Honest Moms: Parenting the kids you have, not the kid you were, a continual challenge

Robyn Rison and Jean Hardiman are both raising little ones – Robyn, two boys ages 7 and 5, and Jean, two girls ages 8 and 6 (with a grown stepdaughter as well). They decided to save some of their daily parenting conversations for posterity.

ROBYN: It occurs to me, Jean, that while my children may have my genetics and certain personality traits that would remind you of me, they are, in fact, not me. They are also not each other. This might be my single biggest parenting challenge. Just hear me out for a minute.

The closest thing to having a parenting manual comes when they’re itty-bitty. I mean, in most cases it’s eat, sleep and fill the diaper with regularity. Total dependence on you is physically exhausting, but independence is mentally exhausting. When individual personalities and interests begin to take shape it starts to become more complicated. And we’re just at the tip of the iceberg, friend. I was thinking about this as we began working on teaching the kids to ride bikes last week

Yes, we finally purchased new big boy bikes with no training wheels. We’ve talked multiple times in this space about the significance and independence of bike riding. In my mind, it’s practically the gateway to the next phase of parenting. I remember how excited I was to learn and to take off down the road away from home and my parents. The freedom and sheer joy of choosing which way to go and the adventure I might find were certainly calling my name.

I never thought that my children might feel differently about it or simply wouldn’t be interested in learning. The oldest had absolutely no interest in even getting on the bike. He thought there was a chance he could get hurt, and he didn’t want to risk it. The youngest was excited to try but not excited for me to let go.

After one driveway session, we took them to the closed school parking lot where they had more space and were free of traffic. The oldest was generally not interested and needed bribes, threats and taunting from his little brother to even get his helmet on. I’m not super proud of that, but he can’t be afraid of everything either. Anyway, after about 20

minutes he was going entirely on his own. He was riding laps around the parking lot and yelling that he loved it.

The youngest was happy to get on and try without any coercion, but he lacks his brother’s coordination at the moment and never got more than a few yards before falling over and collecting scrapes and bruises. He kept trying for the better part of an hour but eventually flat refused to get back on. He did promise he would try again another day.

They’re so different, Jean. It’s hard to know how to handle them sometimes. They require different discipline tactics. They have such different personalities, interests and responses to stimuli. I suppose that’s the way we want it, but mercy, it taxes my brain and my patience some days. While my boys learn to ride bikes, I’m getting a fresh lesson in parenting the kids I have not the ones I thought I might have or the one I was.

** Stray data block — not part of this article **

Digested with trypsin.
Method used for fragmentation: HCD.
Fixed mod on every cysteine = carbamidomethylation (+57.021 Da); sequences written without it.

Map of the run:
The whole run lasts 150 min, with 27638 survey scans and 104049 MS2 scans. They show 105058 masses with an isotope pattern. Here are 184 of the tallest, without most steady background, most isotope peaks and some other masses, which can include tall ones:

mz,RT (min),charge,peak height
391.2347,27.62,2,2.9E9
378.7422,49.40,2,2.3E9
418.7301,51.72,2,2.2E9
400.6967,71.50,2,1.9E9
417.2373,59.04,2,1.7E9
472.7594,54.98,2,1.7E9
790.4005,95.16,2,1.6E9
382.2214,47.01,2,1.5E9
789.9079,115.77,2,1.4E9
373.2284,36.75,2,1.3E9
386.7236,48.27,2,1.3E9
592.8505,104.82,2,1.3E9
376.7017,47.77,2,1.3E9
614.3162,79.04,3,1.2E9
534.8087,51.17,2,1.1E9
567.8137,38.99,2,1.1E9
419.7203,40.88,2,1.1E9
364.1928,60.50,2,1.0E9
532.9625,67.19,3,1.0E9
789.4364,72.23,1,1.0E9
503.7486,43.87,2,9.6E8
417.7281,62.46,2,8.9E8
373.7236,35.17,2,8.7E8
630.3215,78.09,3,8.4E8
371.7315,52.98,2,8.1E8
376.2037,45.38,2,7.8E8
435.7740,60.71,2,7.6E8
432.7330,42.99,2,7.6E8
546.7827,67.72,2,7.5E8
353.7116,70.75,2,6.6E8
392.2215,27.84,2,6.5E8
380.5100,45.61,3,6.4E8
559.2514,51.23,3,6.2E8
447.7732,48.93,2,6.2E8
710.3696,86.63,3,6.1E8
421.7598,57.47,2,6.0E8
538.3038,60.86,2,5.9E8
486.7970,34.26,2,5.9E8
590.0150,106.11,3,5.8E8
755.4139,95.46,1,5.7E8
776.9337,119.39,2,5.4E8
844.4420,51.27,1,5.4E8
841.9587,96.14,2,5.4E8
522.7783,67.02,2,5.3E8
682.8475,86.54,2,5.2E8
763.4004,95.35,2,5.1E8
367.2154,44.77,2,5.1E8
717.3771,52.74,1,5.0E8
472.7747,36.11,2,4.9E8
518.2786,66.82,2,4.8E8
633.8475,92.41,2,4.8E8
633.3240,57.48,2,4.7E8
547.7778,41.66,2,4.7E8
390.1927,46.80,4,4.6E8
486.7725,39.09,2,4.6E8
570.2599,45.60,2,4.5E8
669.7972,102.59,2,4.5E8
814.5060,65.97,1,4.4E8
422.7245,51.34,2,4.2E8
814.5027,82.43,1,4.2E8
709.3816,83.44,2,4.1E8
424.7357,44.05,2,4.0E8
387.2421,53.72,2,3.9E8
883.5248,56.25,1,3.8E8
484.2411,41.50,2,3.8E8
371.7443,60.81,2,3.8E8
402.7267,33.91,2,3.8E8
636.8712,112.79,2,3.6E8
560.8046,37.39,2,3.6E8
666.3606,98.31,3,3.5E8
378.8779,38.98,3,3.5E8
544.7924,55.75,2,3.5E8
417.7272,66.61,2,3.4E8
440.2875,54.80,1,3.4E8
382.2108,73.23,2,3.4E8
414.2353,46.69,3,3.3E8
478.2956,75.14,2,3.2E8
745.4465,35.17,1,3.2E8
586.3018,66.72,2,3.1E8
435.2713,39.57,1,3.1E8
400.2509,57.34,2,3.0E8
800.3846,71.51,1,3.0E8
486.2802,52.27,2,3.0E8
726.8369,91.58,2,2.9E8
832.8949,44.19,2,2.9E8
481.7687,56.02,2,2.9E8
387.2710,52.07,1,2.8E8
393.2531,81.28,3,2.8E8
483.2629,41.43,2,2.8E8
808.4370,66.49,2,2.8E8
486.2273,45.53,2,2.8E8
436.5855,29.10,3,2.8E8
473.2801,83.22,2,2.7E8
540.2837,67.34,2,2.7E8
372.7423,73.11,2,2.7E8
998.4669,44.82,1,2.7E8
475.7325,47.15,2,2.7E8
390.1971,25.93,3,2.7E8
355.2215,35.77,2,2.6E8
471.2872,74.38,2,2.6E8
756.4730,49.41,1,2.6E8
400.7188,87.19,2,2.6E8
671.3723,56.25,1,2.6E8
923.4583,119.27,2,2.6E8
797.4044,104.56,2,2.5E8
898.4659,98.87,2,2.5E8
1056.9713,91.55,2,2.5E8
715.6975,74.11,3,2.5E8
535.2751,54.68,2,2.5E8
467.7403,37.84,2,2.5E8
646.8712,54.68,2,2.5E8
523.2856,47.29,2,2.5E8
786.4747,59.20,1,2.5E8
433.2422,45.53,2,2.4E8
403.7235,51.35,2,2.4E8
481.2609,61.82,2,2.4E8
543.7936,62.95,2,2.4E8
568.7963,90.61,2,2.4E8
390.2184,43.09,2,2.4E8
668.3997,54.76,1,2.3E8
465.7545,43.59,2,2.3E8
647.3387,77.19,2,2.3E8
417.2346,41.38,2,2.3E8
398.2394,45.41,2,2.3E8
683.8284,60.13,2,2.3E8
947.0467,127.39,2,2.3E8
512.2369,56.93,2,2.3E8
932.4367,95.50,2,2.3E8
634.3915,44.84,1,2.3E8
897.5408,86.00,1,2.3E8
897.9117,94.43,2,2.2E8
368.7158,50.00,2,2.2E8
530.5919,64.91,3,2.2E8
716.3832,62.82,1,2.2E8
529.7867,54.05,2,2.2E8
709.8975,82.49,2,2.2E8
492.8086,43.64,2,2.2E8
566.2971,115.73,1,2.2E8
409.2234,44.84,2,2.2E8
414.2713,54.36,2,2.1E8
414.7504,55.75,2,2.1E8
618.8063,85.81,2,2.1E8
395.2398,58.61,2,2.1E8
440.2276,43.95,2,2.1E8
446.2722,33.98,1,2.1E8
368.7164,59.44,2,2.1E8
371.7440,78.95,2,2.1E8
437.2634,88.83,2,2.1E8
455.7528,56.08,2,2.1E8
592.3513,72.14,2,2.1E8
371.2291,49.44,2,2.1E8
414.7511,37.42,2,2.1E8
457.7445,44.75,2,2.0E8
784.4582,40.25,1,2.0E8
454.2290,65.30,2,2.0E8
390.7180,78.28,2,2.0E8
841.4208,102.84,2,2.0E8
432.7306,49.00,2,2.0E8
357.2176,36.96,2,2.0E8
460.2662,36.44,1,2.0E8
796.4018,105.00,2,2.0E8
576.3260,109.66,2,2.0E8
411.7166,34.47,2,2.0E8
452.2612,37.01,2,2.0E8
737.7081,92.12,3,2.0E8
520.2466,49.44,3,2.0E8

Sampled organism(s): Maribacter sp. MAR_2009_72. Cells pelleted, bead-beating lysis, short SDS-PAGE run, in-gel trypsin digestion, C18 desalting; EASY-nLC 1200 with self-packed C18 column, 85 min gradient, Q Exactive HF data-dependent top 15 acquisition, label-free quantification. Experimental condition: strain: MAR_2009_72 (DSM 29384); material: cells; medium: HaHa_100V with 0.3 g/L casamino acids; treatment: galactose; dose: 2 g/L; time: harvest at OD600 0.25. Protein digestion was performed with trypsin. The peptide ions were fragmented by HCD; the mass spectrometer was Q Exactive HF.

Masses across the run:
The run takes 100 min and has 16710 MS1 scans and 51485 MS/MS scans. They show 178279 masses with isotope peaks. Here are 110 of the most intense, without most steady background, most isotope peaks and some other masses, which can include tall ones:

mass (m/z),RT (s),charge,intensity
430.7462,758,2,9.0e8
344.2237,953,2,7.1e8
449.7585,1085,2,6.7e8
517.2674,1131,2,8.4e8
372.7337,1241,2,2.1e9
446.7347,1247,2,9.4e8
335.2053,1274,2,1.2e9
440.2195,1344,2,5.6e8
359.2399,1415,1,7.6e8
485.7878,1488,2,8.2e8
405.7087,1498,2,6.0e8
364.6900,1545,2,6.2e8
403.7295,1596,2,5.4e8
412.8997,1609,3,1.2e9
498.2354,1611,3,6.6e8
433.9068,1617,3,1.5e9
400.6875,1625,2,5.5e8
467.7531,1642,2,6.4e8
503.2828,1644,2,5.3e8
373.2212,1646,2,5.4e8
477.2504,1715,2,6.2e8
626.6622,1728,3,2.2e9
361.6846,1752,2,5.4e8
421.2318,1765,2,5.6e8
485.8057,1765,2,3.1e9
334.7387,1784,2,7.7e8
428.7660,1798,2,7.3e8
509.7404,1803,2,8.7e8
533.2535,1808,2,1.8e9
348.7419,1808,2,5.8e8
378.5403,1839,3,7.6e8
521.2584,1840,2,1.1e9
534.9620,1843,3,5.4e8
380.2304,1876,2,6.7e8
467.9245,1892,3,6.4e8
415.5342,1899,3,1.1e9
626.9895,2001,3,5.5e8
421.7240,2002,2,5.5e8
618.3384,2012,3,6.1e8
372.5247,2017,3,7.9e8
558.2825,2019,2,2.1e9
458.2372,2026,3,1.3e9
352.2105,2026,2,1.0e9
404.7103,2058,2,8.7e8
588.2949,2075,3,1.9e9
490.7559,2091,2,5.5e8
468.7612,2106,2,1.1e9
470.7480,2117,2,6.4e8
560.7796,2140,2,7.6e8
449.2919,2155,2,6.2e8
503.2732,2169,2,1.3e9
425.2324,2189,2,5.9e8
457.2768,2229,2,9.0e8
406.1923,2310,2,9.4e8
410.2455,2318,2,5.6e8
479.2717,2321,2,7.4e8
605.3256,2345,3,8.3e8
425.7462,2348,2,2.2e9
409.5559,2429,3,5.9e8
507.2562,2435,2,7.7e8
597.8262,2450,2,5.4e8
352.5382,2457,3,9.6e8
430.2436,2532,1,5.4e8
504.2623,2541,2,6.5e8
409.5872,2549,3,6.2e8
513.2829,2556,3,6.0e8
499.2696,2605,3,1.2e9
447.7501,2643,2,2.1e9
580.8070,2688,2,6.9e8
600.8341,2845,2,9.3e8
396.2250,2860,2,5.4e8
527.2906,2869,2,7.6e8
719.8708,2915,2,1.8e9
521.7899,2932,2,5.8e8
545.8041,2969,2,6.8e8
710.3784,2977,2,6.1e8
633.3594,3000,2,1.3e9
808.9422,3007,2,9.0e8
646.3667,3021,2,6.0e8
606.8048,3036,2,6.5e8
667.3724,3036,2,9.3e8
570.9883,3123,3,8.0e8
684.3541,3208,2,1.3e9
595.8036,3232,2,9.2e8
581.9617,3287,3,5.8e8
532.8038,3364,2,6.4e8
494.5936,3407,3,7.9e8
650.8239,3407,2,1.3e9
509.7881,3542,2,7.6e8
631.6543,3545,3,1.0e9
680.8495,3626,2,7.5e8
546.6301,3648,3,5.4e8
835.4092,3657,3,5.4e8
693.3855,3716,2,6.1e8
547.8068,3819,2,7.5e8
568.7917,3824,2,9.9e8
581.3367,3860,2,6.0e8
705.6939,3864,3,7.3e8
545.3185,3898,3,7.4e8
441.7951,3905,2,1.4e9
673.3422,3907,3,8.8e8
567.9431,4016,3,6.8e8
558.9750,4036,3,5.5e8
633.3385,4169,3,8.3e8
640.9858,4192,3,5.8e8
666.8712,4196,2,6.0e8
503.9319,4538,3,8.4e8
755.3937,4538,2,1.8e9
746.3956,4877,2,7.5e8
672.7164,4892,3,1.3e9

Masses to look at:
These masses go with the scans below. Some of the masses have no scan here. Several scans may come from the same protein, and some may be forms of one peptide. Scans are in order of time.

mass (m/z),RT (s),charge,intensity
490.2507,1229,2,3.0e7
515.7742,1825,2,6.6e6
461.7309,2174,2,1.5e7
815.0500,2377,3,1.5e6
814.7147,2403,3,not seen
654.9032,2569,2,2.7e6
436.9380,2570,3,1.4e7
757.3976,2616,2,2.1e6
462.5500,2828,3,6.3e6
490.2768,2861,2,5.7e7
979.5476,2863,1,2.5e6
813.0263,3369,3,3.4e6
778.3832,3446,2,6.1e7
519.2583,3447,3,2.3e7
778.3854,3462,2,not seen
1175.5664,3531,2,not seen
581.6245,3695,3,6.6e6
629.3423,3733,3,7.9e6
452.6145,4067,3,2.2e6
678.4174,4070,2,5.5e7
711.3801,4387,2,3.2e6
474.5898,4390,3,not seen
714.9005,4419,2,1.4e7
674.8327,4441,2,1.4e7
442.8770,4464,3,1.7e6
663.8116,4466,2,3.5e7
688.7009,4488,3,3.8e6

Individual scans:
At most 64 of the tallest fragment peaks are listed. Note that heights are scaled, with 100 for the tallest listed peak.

JEAN: You are so right, friend. If I’m being honest, neither of my kids were super thrilled during the process of learning to ride a bike. Neither of them took falls well and were pretty much done for the day after a jarring one. At this point, however, my oldest loves to ride around the park, as I expected. My youngest can ride, but not get started on her own, so she’s not quite to the stage of being excited to ride. We’re so close, though. It’s going to happen before the end of the summer. I know it.

But you’re right about them generally being different from each other and from me. I was telling my 8-year-old how much fun it is to ride your bike down a hill, so long as it’s not too steep. That’s super fun, isn’t it? Well, my daughter is not interested. She’s always been my cautious one. On the other hand, when my 6-year-old was a toddler, she was the one who’d go down slides head first, without thinking twice. She’s a little more careful now. There was that time she jumped off a stone wall at the park and bit her tongue pretty badly. Things like that aren’t forgotten quickly.

In all, the differing personalities certainly keeps me in a state of bewilderment while parenting, whether we’re riding bikes or figuring out what to do for the day. It always seems like when one is in the mood to swim, the other wants to play board games. When one wants to bake chocolate chip cookies, the other wants to bake cut-outs. When I was young, I got excited about the bookmobile and having a couple hours with a chapter book. My youngest gets excited about going to the craft store and some time with a hot glue gun. My oldest gets excited about looking at family pictures and videos, and taking some herself when she can get her hands on my phone.

And who knows if they’ll be into entirely different things a few years from now. Who knows if they’ll be halfway to the Tour de France. I hadn’t been a mother very long before I realized that being in a constant state of amazement or confusion – or a combination of the two – is pretty much how this parenting gig goes. Am I right?

ROBYN: Oh yes, equal parts amazement and confusion with a dash of concern and regular bursts of overwhelming joy.

Source > http://www.herald-dispatch.com/features_entertainment/honest-moms-parenting-the-kids-you-have-not-the-kid/article_ca07b34f-3254-5ebb-87dc-23061864bd53.html

Recent Posts